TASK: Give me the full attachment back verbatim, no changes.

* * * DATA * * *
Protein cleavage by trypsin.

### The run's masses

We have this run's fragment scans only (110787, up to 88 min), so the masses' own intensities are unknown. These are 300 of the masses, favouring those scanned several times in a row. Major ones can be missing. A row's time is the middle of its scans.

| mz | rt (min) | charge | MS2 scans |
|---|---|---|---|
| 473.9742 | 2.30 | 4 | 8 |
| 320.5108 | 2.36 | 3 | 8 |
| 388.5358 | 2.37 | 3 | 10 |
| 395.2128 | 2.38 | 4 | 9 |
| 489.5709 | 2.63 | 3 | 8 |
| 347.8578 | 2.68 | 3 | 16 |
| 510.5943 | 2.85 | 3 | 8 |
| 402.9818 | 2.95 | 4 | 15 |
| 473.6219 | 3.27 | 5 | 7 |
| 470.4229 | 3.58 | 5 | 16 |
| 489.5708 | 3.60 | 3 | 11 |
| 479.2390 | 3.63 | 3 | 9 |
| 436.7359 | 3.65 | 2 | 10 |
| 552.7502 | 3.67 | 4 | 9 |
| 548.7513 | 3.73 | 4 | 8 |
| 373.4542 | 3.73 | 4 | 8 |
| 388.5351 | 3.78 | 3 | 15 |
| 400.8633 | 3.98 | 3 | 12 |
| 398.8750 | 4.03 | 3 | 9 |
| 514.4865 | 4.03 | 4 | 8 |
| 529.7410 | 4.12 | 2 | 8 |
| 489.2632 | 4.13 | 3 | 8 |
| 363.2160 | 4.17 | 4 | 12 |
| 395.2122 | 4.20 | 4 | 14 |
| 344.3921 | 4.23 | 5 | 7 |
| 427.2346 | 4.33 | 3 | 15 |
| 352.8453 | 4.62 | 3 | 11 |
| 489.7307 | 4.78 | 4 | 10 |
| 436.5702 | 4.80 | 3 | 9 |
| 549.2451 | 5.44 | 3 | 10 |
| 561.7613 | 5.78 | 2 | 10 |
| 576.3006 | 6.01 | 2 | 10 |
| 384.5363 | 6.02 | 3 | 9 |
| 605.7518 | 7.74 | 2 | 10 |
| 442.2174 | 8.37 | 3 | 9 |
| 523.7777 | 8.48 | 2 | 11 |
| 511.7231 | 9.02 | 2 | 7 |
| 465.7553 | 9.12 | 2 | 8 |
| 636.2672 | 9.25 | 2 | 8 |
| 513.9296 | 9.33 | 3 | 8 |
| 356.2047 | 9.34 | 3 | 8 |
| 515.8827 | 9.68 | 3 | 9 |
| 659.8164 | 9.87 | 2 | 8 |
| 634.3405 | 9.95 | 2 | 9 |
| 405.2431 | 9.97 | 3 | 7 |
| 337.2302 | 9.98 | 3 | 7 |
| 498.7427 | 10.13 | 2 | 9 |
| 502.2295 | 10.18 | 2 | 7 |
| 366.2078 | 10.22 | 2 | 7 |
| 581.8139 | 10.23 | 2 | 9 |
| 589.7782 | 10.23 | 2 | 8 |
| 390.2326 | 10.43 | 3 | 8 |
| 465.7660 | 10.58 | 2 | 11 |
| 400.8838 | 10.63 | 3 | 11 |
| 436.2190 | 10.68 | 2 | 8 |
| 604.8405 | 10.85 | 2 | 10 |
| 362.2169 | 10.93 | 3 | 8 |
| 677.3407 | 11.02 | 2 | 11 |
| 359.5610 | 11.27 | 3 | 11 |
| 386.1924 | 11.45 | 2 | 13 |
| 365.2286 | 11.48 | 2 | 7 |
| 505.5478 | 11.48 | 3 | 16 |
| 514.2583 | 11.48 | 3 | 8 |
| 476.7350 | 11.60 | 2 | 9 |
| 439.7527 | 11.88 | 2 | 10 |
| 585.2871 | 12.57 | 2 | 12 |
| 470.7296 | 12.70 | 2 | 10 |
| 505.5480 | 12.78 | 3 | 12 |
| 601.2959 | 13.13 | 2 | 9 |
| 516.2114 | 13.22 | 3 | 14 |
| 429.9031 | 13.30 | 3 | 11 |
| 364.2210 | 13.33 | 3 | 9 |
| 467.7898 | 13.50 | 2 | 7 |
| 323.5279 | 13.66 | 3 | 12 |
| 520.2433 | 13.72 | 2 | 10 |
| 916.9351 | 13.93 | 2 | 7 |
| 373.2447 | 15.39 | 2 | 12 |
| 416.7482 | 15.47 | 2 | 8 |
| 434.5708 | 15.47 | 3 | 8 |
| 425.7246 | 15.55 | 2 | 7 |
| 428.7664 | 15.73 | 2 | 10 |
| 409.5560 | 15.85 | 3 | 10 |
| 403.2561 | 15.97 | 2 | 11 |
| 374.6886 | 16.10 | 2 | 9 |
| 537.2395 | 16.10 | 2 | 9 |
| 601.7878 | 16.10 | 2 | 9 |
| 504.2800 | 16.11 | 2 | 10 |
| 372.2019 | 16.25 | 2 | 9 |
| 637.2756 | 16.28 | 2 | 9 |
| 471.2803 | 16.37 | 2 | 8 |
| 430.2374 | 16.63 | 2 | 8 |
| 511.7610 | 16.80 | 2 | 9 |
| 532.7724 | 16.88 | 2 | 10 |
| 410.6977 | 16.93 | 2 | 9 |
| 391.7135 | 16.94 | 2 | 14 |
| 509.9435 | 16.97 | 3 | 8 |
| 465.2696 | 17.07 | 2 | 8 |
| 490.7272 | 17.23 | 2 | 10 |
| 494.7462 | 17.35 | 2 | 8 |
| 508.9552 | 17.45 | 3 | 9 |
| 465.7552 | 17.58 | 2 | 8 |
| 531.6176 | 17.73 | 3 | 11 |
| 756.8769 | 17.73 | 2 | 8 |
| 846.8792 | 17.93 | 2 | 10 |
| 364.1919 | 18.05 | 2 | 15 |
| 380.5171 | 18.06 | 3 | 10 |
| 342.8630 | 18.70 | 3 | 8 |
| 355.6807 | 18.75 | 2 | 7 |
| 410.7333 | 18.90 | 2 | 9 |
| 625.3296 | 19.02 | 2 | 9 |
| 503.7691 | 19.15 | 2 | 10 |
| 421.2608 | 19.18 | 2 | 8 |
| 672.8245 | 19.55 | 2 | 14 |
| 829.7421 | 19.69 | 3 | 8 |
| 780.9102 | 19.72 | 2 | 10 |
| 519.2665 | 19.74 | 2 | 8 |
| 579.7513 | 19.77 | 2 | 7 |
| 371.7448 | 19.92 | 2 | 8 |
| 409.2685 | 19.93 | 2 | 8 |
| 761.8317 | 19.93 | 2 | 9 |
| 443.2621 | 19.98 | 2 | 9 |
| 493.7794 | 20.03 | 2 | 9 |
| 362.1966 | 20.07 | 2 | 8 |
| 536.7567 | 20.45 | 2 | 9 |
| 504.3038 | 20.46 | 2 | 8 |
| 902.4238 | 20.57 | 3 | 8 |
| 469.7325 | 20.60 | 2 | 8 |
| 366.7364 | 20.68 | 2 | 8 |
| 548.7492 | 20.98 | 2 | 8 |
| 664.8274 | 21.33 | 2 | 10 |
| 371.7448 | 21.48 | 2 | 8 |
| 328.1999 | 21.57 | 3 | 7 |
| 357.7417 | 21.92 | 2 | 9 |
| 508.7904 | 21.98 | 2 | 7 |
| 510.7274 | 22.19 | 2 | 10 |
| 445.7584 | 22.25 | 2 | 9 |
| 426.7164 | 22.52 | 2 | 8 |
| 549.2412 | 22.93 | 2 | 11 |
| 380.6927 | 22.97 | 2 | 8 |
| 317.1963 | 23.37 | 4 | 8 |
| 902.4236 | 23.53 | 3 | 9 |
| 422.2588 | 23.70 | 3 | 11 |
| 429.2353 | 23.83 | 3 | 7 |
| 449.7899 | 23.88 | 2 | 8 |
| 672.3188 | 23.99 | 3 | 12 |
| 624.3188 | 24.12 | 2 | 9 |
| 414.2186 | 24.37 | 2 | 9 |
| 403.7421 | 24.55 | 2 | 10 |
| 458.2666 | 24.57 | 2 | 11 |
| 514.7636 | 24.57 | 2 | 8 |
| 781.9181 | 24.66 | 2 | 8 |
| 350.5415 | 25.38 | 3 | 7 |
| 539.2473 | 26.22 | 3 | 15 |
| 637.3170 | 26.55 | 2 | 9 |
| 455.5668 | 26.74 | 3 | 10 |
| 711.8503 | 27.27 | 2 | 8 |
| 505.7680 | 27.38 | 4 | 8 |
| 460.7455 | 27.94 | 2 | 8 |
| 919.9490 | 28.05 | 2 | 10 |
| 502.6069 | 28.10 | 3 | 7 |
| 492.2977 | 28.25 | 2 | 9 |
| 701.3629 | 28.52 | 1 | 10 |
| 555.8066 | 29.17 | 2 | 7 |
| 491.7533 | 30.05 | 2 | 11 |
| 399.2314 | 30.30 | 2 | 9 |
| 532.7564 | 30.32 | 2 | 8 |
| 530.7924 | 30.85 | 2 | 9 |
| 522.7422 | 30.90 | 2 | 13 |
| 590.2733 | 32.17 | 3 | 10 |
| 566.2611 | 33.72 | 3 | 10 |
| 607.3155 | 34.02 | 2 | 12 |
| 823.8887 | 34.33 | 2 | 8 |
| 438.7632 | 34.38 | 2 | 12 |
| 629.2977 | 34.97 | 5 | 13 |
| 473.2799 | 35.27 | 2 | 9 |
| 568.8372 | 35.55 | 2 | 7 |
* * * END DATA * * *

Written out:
Protein cleavage by trypsin.

### The run's masses

We have this run's fragment scans only (110787, up to 88 min), so the masses' own intensities are unknown. These are 300 of the masses, favouring those scanned several times in a row. Major ones can be missing. A row's time is the middle of its scans.

| mz | rt (min) | charge | MS2 scans |
|---|---|---|---|
| 473.9742 | 2.30 | 4 | 8 |
| 320.5108 | 2.36 | 3 | 8 |
| 388.5358 | 2.37 | 3 | 10 |
| 395.2128 | 2.38 | 4 | 9 |
| 489.5709 | 2.63 | 3 | 8 |
| 347.8578 | 2.68 | 3 | 16 |
| 510.5943 | 2.85 | 3 | 8 |
| 402.9818 | 2.95 | 4 | 15 |
| 473.6219 | 3.27 | 5 | 7 |
| 470.4229 | 3.58 | 5 | 16 |
| 489.5708 | 3.60 | 3 | 11 |
| 479.2390 | 3.63 | 3 | 9 |
| 436.7359 | 3.65 | 2 | 10 |
| 552.7502 | 3.67 | 4 | 9 |
| 548.7513 | 3.73 | 4 | 8 |
| 373.4542 | 3.73 | 4 | 8 |
| 388.5351 | 3.78 | 3 | 15 |
| 400.8633 | 3.98 | 3 | 12 |
| 398.8750 | 4.03 | 3 | 9 |
| 514.4865 | 4.03 | 4 | 8 |
| 529.7410 | 4.12 | 2 | 8 |
| 489.2632 | 4.13 | 3 | 8 |
| 363.2160 | 4.17 | 4 | 12 |
| 395.2122 | 4.20 | 4 | 14 |
| 344.3921 | 4.23 | 5 | 7 |
| 427.2346 | 4.33 | 3 | 15 |
| 352.8453 | 4.62 | 3 | 11 |
| 489.7307 | 4.78 | 4 | 10 |
| 436.5702 | 4.80 | 3 | 9 |
| 549.2451 | 5.44 | 3 | 10 |
| 561.7613 | 5.78 | 2 | 10 |
| 576.3006 | 6.01 | 2 | 10 |
| 384.5363 | 6.02 | 3 | 9 |
| 605.7518 | 7.74 | 2 | 10 |
| 442.2174 | 8.37 | 3 | 9 |
| 523.7777 | 8.48 | 2 | 11 |
| 511.7231 | 9.02 | 2 | 7 |
| 465.7553 | 9.12 | 2 | 8 |
| 636.2672 | 9.25 | 2 | 8 |
| 513.9296 | 9.33 | 3 | 8 |
| 356.2047 | 9.34 | 3 | 8 |
| 515.8827 | 9.68 | 3 | 9 |
| 659.8164 | 9.87 | 2 | 8 |
| 634.3405 | 9.95 | 2 | 9 |
| 405.2431 | 9.97 | 3 | 7 |
| 337.2302 | 9.98 | 3 | 7 |
| 498.7427 | 10.13 | 2 | 9 |
| 502.2295 | 10.18 | 2 | 7 |
| 366.2078 | 10.22 | 2 | 7 |
| 581.8139 | 10.23 | 2 | 9 |
| 589.7782 | 10.23 | 2 | 8 |
| 390.2326 | 10.43 | 3 | 8 |
| 465.7660 | 10.58 | 2 | 11 |
| 400.8838 | 10.63 | 3 | 11 |
| 436.2190 | 10.68 | 2 | 8 |
| 604.8405 | 10.85 | 2 | 10 |
| 362.2169 | 10.93 | 3 | 8 |
| 677.3407 | 11.02 | 2 | 11 |
| 359.5610 | 11.27 | 3 | 11 |
| 386.1924 | 11.45 | 2 | 13 |
| 365.2286 | 11.48 | 2 | 7 |
| 505.5478 | 11.48 | 3 | 16 |
| 514.2583 | 11.48 | 3 | 8 |
| 476.7350 | 11.60 | 2 | 9 |
| 439.7527 | 11.88 | 2 | 10 |
| 585.2871 | 12.57 | 2 | 12 |
| 470.7296 | 12.70 | 2 | 10 |
| 505.5480 | 12.78 | 3 | 12 |
| 601.2959 | 13.13 | 2 | 9 |
| 516.2114 | 13.22 | 3 | 14 |
| 429.9031 | 13.30 | 3 | 11 |
| 364.2210 | 13.33 | 3 | 9 |
| 467.7898 | 13.50 | 2 | 7 |
| 323.5279 | 13.66 | 3 | 12 |
| 520.2433 | 13.72 | 2 | 10 |
| 916.9351 | 13.93 | 2 | 7 |
| 373.2447 | 15.39 | 2 | 12 |
| 416.7482 | 15.47 | 2 | 8 |
| 434.5708 | 15.47 | 3 | 8 |
| 425.7246 | 15.55 | 2 | 7 |
| 428.7664 | 15.73 | 2 | 10 |
| 409.5560 | 15.85 | 3 | 10 |
| 403.2561 | 15.97 | 2 | 11 |
| 374.6886 | 16.10 | 2 | 9 |
| 537.2395 | 16.10 | 2 | 9 |
| 601.7878 | 16.10 | 2 | 9 |
| 504.2800 | 16.11 | 2 | 10 |
| 372.2019 | 16.25 | 2 | 9 |
| 637.2756 | 16.28 | 2 | 9 |
| 471.2803 | 16.37 | 2 | 8 |
| 430.2374 | 16.63 | 2 | 8 |
| 511.7610 | 16.80 | 2 | 9 |
| 532.7724 | 16.88 | 2 | 10 |
| 410.6977 | 16.93 | 2 | 9 |
| 391.7135 | 16.94 | 2 | 14 |
| 509.9435 | 16.97 | 3 | 8 |
| 465.2696 | 17.07 | 2 | 8 |
| 490.7272 | 17.23 | 2 | 10 |
| 494.7462 | 17.35 | 2 | 8 |
| 508.9552 | 17.45 | 3 | 9 |
| 465.7552 | 17.58 | 2 | 8 |
| 531.6176 | 17.73 | 3 | 11 |
| 756.8769 | 17.73 | 2 | 8 |
| 846.8792 | 17.93 | 2 | 10 |
| 364.1919 | 18.05 | 2 | 15 |
| 380.5171 | 18.06 | 3 | 10 |
| 342.8630 | 18.70 | 3 | 8 |
| 355.6807 | 18.75 | 2 | 7 |
| 410.7333 | 18.90 | 2 | 9 |
| 625.3296 | 19.02 | 2 | 9 |
| 503.7691 | 19.15 | 2 | 10 |
| 421.2608 | 19.18 | 2 | 8 |
| 672.8245 | 19.55 | 2 | 14 |
| 829.7421 | 19.69 | 3 | 8 |
| 780.9102 | 19.72 | 2 | 10 |
| 519.2665 | 19.74 | 2 | 8 |
| 579.7513 | 19.77 | 2 | 7 |
| 371.7448 | 19.92 | 2 | 8 |
| 409.2685 | 19.93 | 2 | 8 |
| 761.8317 | 19.93 | 2 | 9 |
| 443.2621 | 19.98 | 2 | 9 |
| 493.7794 | 20.03 | 2 | 9 |
| 362.1966 | 20.07 | 2 | 8 |
| 536.7567 | 20.45 | 2 | 9 |
| 504.3038 | 20.46 | 2 | 8 |
| 902.4238 | 20.57 | 3 | 8 |
| 469.7325 | 20.60 | 2 | 8 |
| 366.7364 | 20.68 | 2 | 8 |
| 548.7492 | 20.98 | 2 | 8 |
| 664.8274 | 21.33 | 2 | 10 |
| 371.7448 | 21.48 | 2 | 8 |
| 328.1999 | 21.57 | 3 | 7 |
| 357.7417 | 21.92 | 2 | 9 |
| 508.7904 | 21.98 | 2 | 7 |
| 510.7274 | 22.19 | 2 | 10 |
| 445.7584 | 22.25 | 2 | 9 |
| 426.7164 | 22.52 | 2 | 8 |
| 549.2412 | 22.93 | 2 | 11 |
| 380.6927 | 22.97 | 2 | 8 |
| 317.1963 | 23.37 | 4 | 8 |
| 902.4236 | 23.53 | 3 | 9 |
| 422.2588 | 23.70 | 3 | 11 |
| 429.2353 | 23.83 | 3 | 7 |
| 449.7899 | 23.88 | 2 | 8 |
| 672.3188 | 23.99 | 3 | 12 |
| 624.3188 | 24.12 | 2 | 9 |
| 414.2186 | 24.37 | 2 | 9 |
| 403.7421 | 24.55 | 2 | 10 |
| 458.2666 | 24.57 | 2 | 11 |
| 514.7636 | 24.57 | 2 | 8 |
| 781.9181 | 24.66 | 2 | 8 |
| 350.5415 | 25.38 | 3 | 7 |
| 539.2473 | 26.22 | 3 | 15 |
| 637.3170 | 26.55 | 2 | 9 |
| 455.5668 | 26.74 | 3 | 10 |
| 711.8503 | 27.27 | 2 | 8 |
| 505.7680 | 27.38 | 4 | 8 |
| 460.7455 | 27.94 | 2 | 8 |
| 919.9490 | 28.05 | 2 | 10 |
| 502.6069 | 28.10 | 3 | 7 |
| 492.2977 | 28.25 | 2 | 9 |
| 701.3629 | 28.52 | 1 | 10 |
| 555.8066 | 29.17 | 2 | 7 |
| 491.7533 | 30.05 | 2 | 11 |
| 399.2314 | 30.30 | 2 | 9 |
| 532.7564 | 30.32 | 2 | 8 |
| 530.7924 | 30.85 | 2 | 9 |
| 522.7422 | 30.90 | 2 | 13 |
| 590.2733 | 32.17 | 3 | 10 |
| 566.2611 | 33.72 | 3 | 10 |
| 607.3155 | 34.02 | 2 | 12 |
| 823.8887 | 34.33 | 2 | 8 |
| 438.7632 | 34.38 | 2 | 12 |
| 629.2977 | 34.97 | 5 | 13 |
| 473.2799 | 35.27 | 2 | 9 |
| 568.8372 | 35.55 | 2 | 7 |